Credo: Gary Danko

Gary Danko, a renowned restaurateur, tells us about his guiding philosophies, one of his mantras and who has given him the inspiration to fulfill his life dreams.

What do you consider to be the guiding principles or philosophy that has gotten you to your current position in life? Who did you learn it from?

As a child growing up in upstate New York in the ’60s, I was artistic and creative. I was regularly told by others that I could not do this or that, which was silly. I knew I had to leave my small town inorder to explore the world. I never wanted to be criticized for taking the easy route and being mediocre in what I do.

What religion, philosophy or set of beliefs guides your spirituality?

I believe that every person has a path inside them, and many of our paths cross for whichever reason. We are here to complete these paths and to move on to higher aspirations. Life situations test you and your values along the way and change and give directions. Life is for living and moving on; we can learn from our experiences and the past, but never live in the past.

You run one of the most successful restaurants in the world. How do you do it? What's the secret?

I remember a “Flintstones” episode where one of the characters said, “Face your fear and it will disappear.” I have used this mantra on a regular basis my whole life because, given the choice, fear can either kill you or motivate you.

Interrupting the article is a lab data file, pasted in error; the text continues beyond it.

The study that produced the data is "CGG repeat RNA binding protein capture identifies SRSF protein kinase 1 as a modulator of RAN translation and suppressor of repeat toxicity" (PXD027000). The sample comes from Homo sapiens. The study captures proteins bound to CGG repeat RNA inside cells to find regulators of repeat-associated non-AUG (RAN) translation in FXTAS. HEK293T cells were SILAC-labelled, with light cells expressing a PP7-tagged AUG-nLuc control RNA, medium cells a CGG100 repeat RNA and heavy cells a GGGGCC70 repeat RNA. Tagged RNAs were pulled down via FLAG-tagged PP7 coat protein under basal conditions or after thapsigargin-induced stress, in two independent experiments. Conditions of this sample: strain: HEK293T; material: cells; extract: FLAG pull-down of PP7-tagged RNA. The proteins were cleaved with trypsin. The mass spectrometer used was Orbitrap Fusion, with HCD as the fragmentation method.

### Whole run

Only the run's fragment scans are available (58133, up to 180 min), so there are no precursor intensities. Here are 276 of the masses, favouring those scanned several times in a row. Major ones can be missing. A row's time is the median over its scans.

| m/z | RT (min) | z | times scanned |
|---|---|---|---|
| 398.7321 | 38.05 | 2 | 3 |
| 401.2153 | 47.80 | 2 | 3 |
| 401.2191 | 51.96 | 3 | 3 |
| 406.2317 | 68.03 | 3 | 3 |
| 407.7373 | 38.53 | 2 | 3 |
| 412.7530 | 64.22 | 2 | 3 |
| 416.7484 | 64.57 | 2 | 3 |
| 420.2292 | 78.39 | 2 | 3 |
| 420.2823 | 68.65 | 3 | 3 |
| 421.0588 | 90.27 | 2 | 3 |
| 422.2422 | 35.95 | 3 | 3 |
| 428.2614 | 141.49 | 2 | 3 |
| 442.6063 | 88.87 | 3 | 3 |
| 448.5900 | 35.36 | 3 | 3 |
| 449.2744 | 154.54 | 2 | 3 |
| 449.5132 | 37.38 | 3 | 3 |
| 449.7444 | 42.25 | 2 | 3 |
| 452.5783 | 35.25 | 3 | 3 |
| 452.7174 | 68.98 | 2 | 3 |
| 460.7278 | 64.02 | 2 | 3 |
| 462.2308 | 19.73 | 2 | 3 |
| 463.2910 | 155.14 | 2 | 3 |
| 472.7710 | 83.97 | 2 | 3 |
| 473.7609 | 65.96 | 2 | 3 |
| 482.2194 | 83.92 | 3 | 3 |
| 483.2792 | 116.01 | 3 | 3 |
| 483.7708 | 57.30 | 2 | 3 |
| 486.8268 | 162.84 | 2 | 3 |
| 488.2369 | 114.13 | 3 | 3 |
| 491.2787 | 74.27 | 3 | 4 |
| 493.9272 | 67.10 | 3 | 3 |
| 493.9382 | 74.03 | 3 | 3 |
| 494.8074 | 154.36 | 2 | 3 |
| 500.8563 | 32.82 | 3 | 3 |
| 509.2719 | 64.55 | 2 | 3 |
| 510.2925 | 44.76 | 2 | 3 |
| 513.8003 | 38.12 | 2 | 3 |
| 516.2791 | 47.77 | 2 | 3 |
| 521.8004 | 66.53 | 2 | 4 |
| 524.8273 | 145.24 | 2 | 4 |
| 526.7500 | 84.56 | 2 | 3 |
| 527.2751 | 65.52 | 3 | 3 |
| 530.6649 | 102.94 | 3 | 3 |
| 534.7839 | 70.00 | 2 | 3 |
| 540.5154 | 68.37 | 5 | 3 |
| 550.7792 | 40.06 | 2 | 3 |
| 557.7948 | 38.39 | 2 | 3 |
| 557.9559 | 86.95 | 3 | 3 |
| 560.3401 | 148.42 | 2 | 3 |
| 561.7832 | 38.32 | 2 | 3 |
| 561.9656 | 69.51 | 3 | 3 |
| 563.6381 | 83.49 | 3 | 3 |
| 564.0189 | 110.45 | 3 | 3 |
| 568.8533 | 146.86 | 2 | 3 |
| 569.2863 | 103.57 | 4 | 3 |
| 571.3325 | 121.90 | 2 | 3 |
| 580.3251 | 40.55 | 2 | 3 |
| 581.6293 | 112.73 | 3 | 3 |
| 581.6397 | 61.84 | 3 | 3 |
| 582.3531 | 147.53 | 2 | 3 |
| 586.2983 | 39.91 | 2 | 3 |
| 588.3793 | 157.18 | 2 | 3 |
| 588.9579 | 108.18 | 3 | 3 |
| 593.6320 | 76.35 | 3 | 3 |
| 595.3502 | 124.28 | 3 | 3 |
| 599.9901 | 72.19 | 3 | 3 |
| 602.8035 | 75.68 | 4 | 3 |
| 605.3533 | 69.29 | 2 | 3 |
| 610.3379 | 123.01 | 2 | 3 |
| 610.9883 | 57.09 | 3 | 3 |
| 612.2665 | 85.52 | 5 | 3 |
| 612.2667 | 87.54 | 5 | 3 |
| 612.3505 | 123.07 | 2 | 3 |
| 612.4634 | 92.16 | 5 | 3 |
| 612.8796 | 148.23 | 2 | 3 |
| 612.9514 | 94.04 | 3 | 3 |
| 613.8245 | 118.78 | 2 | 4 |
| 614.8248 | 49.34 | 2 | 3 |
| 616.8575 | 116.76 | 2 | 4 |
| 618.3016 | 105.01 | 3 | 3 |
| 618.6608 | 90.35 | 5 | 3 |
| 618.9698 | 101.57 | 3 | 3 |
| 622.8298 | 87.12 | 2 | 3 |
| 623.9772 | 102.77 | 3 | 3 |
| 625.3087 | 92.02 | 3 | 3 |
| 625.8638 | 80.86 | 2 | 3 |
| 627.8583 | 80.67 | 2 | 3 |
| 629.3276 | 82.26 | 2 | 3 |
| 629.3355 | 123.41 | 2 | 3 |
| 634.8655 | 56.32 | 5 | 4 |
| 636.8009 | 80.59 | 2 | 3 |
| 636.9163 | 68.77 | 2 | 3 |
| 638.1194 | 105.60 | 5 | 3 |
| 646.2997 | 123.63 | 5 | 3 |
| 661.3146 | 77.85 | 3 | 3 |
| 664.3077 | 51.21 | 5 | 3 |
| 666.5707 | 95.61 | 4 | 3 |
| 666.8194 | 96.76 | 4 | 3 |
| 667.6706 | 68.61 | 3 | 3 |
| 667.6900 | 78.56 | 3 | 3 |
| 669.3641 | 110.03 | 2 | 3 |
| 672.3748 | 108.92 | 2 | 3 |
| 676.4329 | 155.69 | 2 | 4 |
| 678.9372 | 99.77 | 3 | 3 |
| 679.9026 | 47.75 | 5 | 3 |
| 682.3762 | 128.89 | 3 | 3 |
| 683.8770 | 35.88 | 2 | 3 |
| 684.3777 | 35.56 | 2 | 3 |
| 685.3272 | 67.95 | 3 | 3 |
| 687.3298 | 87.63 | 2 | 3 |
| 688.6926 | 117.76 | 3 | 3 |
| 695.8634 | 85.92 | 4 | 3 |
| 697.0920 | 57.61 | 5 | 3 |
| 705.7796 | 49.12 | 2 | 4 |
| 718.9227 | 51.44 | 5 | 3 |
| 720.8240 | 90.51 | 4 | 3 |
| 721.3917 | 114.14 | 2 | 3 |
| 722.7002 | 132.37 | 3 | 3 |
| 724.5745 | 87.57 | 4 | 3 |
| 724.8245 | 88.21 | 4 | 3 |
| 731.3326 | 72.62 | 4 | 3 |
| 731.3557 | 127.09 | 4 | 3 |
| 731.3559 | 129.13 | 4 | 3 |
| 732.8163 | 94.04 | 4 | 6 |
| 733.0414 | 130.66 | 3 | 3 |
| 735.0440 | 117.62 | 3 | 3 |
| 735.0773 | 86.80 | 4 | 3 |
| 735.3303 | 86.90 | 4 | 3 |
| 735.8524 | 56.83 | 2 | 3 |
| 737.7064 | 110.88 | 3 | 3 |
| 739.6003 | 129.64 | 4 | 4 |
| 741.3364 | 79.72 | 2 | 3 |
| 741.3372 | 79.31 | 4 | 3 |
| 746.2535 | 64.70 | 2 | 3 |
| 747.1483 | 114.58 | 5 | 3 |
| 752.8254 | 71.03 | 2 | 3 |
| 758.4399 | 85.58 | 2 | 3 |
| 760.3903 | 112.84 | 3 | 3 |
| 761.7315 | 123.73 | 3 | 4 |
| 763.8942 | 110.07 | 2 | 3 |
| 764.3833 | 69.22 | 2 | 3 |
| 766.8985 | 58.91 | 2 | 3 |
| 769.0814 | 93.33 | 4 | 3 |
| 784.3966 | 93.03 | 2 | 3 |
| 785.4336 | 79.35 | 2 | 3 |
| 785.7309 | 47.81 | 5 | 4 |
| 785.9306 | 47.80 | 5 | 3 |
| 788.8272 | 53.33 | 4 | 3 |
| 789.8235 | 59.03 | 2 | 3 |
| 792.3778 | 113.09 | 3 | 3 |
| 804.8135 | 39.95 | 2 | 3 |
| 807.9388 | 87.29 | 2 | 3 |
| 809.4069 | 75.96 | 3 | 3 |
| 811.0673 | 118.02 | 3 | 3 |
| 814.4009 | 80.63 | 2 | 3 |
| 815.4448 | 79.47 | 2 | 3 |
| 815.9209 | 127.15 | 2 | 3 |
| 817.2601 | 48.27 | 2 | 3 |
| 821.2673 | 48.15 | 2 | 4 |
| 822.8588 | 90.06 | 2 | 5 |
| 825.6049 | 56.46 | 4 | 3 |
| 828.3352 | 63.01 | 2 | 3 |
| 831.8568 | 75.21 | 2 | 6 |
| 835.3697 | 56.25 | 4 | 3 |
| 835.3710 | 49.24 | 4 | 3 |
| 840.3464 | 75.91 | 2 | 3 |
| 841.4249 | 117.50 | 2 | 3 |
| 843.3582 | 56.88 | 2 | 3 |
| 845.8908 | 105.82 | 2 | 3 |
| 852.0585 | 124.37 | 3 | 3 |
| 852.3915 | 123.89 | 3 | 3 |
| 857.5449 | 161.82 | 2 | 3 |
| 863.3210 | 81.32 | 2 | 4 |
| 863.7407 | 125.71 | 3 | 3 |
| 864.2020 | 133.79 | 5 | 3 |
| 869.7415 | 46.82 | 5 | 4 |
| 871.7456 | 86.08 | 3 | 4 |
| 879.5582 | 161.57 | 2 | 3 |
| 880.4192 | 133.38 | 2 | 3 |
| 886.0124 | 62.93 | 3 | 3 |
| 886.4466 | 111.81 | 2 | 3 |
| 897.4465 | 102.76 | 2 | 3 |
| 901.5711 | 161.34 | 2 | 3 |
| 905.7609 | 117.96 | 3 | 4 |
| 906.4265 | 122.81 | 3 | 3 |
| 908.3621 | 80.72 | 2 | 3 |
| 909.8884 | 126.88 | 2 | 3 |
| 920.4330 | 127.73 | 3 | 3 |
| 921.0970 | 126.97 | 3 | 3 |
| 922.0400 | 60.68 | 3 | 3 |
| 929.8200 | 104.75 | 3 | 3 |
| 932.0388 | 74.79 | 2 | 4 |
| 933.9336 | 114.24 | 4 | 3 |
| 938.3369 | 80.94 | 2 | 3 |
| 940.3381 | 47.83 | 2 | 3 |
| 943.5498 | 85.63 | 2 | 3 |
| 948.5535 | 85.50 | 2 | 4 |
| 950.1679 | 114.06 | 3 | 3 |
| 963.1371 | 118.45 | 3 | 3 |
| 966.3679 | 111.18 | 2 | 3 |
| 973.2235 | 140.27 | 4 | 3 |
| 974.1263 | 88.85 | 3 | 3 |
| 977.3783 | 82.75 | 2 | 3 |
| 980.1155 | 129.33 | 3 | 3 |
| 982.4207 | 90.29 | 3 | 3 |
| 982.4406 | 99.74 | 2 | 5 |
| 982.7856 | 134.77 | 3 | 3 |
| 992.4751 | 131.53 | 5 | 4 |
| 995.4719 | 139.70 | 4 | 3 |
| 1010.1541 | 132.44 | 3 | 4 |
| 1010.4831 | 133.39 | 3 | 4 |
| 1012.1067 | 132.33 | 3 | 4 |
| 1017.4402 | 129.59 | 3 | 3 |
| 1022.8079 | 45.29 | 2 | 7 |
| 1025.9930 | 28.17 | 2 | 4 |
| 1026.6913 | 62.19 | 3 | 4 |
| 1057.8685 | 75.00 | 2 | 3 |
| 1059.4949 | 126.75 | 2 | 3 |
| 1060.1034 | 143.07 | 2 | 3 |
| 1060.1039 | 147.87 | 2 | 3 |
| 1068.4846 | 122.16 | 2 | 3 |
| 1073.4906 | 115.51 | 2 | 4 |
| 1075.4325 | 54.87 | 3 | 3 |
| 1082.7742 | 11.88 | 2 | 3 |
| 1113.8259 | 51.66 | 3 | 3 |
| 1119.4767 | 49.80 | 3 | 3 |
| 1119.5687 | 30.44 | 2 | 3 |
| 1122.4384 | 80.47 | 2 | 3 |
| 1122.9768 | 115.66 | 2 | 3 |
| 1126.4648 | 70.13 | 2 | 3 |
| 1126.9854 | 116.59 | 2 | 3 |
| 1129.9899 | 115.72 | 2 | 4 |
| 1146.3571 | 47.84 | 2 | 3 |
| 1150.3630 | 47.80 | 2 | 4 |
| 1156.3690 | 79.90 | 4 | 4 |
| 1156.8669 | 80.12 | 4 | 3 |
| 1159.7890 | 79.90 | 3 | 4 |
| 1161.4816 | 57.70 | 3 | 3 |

Who has left the biggest impression on you as you’ve gone through life? Why?

The three M’s — mom, Mabel and Madeleine. It is hard to narrow it down to one person or thing. My parents instilled hard work and my “do it the best you can or don’t do it at all” attitude in my life. My father, a perfectionist; my mother, nurturing but strict, wise and frugal. When I was 12 my father got me a job working at The Village Inn in Massena, N.Y., with Mabel Cecot. I started as a hat-check boy and eventually moved on to dish washing, cooking and working in the front of the house, all the way through high school. Mabel was like a second mother to me. Eventually Madeleine Kamman, a French-born chef, teacher and cookbook author and I crossed paths and she inspired my further understanding [of] cooking, food history and food philosophy.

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